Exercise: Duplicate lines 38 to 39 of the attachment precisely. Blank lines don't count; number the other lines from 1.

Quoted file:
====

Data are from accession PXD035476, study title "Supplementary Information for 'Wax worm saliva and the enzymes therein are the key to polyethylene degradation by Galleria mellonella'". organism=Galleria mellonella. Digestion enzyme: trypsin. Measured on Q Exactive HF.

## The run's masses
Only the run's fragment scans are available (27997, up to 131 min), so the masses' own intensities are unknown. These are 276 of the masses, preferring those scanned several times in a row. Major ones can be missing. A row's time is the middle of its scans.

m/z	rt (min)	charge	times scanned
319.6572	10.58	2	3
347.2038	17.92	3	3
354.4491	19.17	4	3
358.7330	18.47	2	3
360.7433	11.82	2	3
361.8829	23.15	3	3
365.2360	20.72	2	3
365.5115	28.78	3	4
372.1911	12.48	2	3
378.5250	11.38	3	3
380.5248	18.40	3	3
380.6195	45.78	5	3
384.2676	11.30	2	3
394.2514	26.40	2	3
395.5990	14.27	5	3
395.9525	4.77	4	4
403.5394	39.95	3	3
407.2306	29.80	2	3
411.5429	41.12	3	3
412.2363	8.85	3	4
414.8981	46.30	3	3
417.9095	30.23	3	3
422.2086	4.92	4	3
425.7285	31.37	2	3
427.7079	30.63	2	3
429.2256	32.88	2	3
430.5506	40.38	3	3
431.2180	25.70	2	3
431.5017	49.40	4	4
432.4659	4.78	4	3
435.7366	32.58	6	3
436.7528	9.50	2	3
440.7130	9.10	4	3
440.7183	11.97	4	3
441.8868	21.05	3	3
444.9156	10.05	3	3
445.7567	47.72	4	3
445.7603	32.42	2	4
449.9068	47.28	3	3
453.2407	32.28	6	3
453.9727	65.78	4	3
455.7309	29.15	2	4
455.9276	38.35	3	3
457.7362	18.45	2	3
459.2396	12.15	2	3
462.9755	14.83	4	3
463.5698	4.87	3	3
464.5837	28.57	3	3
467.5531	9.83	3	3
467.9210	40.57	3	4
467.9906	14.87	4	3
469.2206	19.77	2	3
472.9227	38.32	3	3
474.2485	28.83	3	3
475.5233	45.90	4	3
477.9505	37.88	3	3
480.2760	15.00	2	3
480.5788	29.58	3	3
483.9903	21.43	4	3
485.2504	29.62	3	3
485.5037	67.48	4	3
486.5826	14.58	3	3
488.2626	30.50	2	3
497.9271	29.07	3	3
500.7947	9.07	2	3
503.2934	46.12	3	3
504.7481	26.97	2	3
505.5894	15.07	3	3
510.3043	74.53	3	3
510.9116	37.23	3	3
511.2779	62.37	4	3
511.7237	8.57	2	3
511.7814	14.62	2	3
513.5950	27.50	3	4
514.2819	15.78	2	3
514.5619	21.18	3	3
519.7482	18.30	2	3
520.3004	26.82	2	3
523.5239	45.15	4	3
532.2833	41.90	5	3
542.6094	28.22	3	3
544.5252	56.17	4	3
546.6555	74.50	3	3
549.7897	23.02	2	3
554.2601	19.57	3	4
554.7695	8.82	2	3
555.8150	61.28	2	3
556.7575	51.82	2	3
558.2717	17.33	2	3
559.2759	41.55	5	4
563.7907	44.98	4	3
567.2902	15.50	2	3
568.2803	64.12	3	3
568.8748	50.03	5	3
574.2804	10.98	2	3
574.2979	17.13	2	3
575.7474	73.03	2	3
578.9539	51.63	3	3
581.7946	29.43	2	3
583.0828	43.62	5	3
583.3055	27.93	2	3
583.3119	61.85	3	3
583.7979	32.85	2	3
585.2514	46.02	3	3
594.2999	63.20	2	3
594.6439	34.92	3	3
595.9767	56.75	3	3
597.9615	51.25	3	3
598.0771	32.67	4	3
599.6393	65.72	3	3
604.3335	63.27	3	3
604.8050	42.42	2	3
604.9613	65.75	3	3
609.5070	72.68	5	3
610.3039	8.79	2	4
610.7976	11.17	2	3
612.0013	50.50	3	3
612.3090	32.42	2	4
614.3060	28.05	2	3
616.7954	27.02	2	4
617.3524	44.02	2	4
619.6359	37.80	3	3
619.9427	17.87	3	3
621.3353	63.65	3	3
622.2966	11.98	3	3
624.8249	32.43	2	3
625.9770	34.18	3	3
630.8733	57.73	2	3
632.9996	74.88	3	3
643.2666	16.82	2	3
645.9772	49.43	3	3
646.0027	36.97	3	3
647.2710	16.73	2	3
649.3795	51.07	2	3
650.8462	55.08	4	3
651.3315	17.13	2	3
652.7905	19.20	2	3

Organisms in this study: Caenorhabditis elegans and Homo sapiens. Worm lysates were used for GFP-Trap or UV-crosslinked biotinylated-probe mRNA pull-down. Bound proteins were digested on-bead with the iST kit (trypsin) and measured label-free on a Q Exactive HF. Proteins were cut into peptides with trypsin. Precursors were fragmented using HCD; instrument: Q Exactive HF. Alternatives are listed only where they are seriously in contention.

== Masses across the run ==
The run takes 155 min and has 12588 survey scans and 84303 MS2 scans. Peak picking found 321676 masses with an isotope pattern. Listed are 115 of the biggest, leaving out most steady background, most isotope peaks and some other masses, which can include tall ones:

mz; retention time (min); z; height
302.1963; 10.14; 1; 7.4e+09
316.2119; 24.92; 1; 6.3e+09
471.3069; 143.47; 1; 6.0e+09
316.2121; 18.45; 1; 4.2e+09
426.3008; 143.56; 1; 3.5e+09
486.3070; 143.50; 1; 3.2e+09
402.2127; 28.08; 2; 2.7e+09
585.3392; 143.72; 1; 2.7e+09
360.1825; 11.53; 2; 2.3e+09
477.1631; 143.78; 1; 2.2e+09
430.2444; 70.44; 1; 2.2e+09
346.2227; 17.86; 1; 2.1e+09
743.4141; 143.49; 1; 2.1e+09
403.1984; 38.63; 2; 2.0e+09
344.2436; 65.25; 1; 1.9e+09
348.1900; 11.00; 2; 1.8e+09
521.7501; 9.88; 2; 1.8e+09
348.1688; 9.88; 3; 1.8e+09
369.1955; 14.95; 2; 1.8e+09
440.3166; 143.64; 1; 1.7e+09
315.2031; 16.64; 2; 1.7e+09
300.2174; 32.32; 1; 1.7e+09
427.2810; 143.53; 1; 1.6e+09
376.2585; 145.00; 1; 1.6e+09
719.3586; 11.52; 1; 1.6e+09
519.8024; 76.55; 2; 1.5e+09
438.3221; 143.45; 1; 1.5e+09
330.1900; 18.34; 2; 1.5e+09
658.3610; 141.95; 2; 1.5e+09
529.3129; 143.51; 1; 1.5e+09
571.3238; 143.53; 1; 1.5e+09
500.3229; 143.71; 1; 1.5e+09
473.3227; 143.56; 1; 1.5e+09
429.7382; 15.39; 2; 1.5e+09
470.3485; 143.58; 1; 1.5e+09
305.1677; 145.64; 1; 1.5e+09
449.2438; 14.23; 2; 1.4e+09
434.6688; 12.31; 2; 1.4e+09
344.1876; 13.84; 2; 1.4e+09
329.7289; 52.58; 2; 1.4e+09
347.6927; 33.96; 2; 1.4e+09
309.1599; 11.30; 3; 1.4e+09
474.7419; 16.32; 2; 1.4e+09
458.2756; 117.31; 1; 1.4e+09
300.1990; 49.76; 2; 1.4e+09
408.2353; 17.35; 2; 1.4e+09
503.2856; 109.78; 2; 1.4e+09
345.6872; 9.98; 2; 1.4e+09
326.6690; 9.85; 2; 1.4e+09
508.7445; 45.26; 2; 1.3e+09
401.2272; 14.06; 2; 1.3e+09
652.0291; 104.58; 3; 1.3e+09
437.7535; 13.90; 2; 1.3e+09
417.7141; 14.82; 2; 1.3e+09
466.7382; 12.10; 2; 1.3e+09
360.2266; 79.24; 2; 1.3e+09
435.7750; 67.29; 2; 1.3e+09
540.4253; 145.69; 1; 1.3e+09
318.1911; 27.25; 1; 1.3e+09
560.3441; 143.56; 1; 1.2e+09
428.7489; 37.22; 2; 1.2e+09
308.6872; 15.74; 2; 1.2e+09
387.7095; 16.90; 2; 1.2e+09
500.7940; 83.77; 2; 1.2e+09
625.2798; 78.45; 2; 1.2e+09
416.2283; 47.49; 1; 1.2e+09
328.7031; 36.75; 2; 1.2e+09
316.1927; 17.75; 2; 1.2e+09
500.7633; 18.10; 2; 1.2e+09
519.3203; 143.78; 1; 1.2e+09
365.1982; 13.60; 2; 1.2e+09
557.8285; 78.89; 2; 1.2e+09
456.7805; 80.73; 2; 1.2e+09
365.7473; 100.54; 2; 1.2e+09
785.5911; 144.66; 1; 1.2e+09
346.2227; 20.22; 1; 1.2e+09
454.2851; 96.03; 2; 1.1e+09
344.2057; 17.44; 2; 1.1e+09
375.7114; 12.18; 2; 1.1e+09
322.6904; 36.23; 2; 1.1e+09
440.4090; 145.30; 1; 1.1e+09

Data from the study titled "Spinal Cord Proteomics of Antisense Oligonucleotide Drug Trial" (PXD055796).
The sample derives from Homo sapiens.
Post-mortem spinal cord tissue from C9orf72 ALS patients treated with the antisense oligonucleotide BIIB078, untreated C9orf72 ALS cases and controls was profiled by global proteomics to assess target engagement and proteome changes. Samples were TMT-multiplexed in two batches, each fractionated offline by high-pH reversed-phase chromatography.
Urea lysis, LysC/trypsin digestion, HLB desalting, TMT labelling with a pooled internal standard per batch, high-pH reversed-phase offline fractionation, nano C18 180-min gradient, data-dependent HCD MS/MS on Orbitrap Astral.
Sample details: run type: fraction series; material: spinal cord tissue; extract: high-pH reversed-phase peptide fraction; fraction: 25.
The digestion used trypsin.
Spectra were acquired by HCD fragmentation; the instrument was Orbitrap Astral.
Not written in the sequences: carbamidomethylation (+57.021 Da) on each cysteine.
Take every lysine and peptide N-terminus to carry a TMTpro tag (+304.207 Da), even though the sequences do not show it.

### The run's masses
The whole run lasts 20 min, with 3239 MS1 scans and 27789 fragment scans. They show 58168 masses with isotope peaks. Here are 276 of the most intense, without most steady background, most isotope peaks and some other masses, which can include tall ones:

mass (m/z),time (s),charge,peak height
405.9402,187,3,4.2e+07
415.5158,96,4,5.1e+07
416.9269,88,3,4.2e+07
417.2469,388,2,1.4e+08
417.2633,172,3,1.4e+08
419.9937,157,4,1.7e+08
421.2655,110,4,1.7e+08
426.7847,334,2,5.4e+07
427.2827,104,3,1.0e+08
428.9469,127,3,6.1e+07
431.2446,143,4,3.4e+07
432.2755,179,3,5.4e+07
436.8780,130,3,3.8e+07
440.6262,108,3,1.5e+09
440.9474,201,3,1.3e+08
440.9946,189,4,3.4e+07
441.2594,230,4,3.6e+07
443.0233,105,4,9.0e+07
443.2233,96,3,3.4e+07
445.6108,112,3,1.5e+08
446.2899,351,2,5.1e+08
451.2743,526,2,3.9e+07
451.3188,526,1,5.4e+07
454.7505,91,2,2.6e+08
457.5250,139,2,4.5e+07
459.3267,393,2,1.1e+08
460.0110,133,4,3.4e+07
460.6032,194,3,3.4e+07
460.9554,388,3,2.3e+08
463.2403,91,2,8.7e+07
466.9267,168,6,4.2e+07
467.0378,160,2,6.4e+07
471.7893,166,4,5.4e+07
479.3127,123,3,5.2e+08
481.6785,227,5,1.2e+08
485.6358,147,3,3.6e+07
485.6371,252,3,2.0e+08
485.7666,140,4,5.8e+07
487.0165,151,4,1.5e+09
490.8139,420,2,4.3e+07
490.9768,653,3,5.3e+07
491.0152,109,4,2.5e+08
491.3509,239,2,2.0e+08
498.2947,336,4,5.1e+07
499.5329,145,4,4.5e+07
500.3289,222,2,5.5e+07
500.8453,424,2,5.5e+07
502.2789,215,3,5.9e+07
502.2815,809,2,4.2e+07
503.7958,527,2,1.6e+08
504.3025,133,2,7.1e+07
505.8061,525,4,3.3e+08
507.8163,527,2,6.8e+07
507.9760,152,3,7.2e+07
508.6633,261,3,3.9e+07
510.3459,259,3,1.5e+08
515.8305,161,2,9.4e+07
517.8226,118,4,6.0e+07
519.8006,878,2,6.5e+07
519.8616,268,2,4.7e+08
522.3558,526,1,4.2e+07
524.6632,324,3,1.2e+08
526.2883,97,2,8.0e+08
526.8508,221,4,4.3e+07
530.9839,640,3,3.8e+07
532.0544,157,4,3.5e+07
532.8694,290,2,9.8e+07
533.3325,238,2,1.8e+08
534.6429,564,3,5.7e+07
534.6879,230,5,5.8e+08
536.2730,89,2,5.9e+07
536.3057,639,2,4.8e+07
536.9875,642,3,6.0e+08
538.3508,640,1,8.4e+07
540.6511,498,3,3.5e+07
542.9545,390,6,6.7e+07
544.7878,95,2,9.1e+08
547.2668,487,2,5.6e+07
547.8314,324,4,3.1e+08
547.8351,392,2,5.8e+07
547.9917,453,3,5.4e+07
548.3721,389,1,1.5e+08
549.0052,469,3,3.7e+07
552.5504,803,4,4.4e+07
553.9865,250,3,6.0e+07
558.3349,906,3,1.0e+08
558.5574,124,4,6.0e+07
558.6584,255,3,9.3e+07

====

440.7183	11.97	4	3
441.8868	21.05	3	3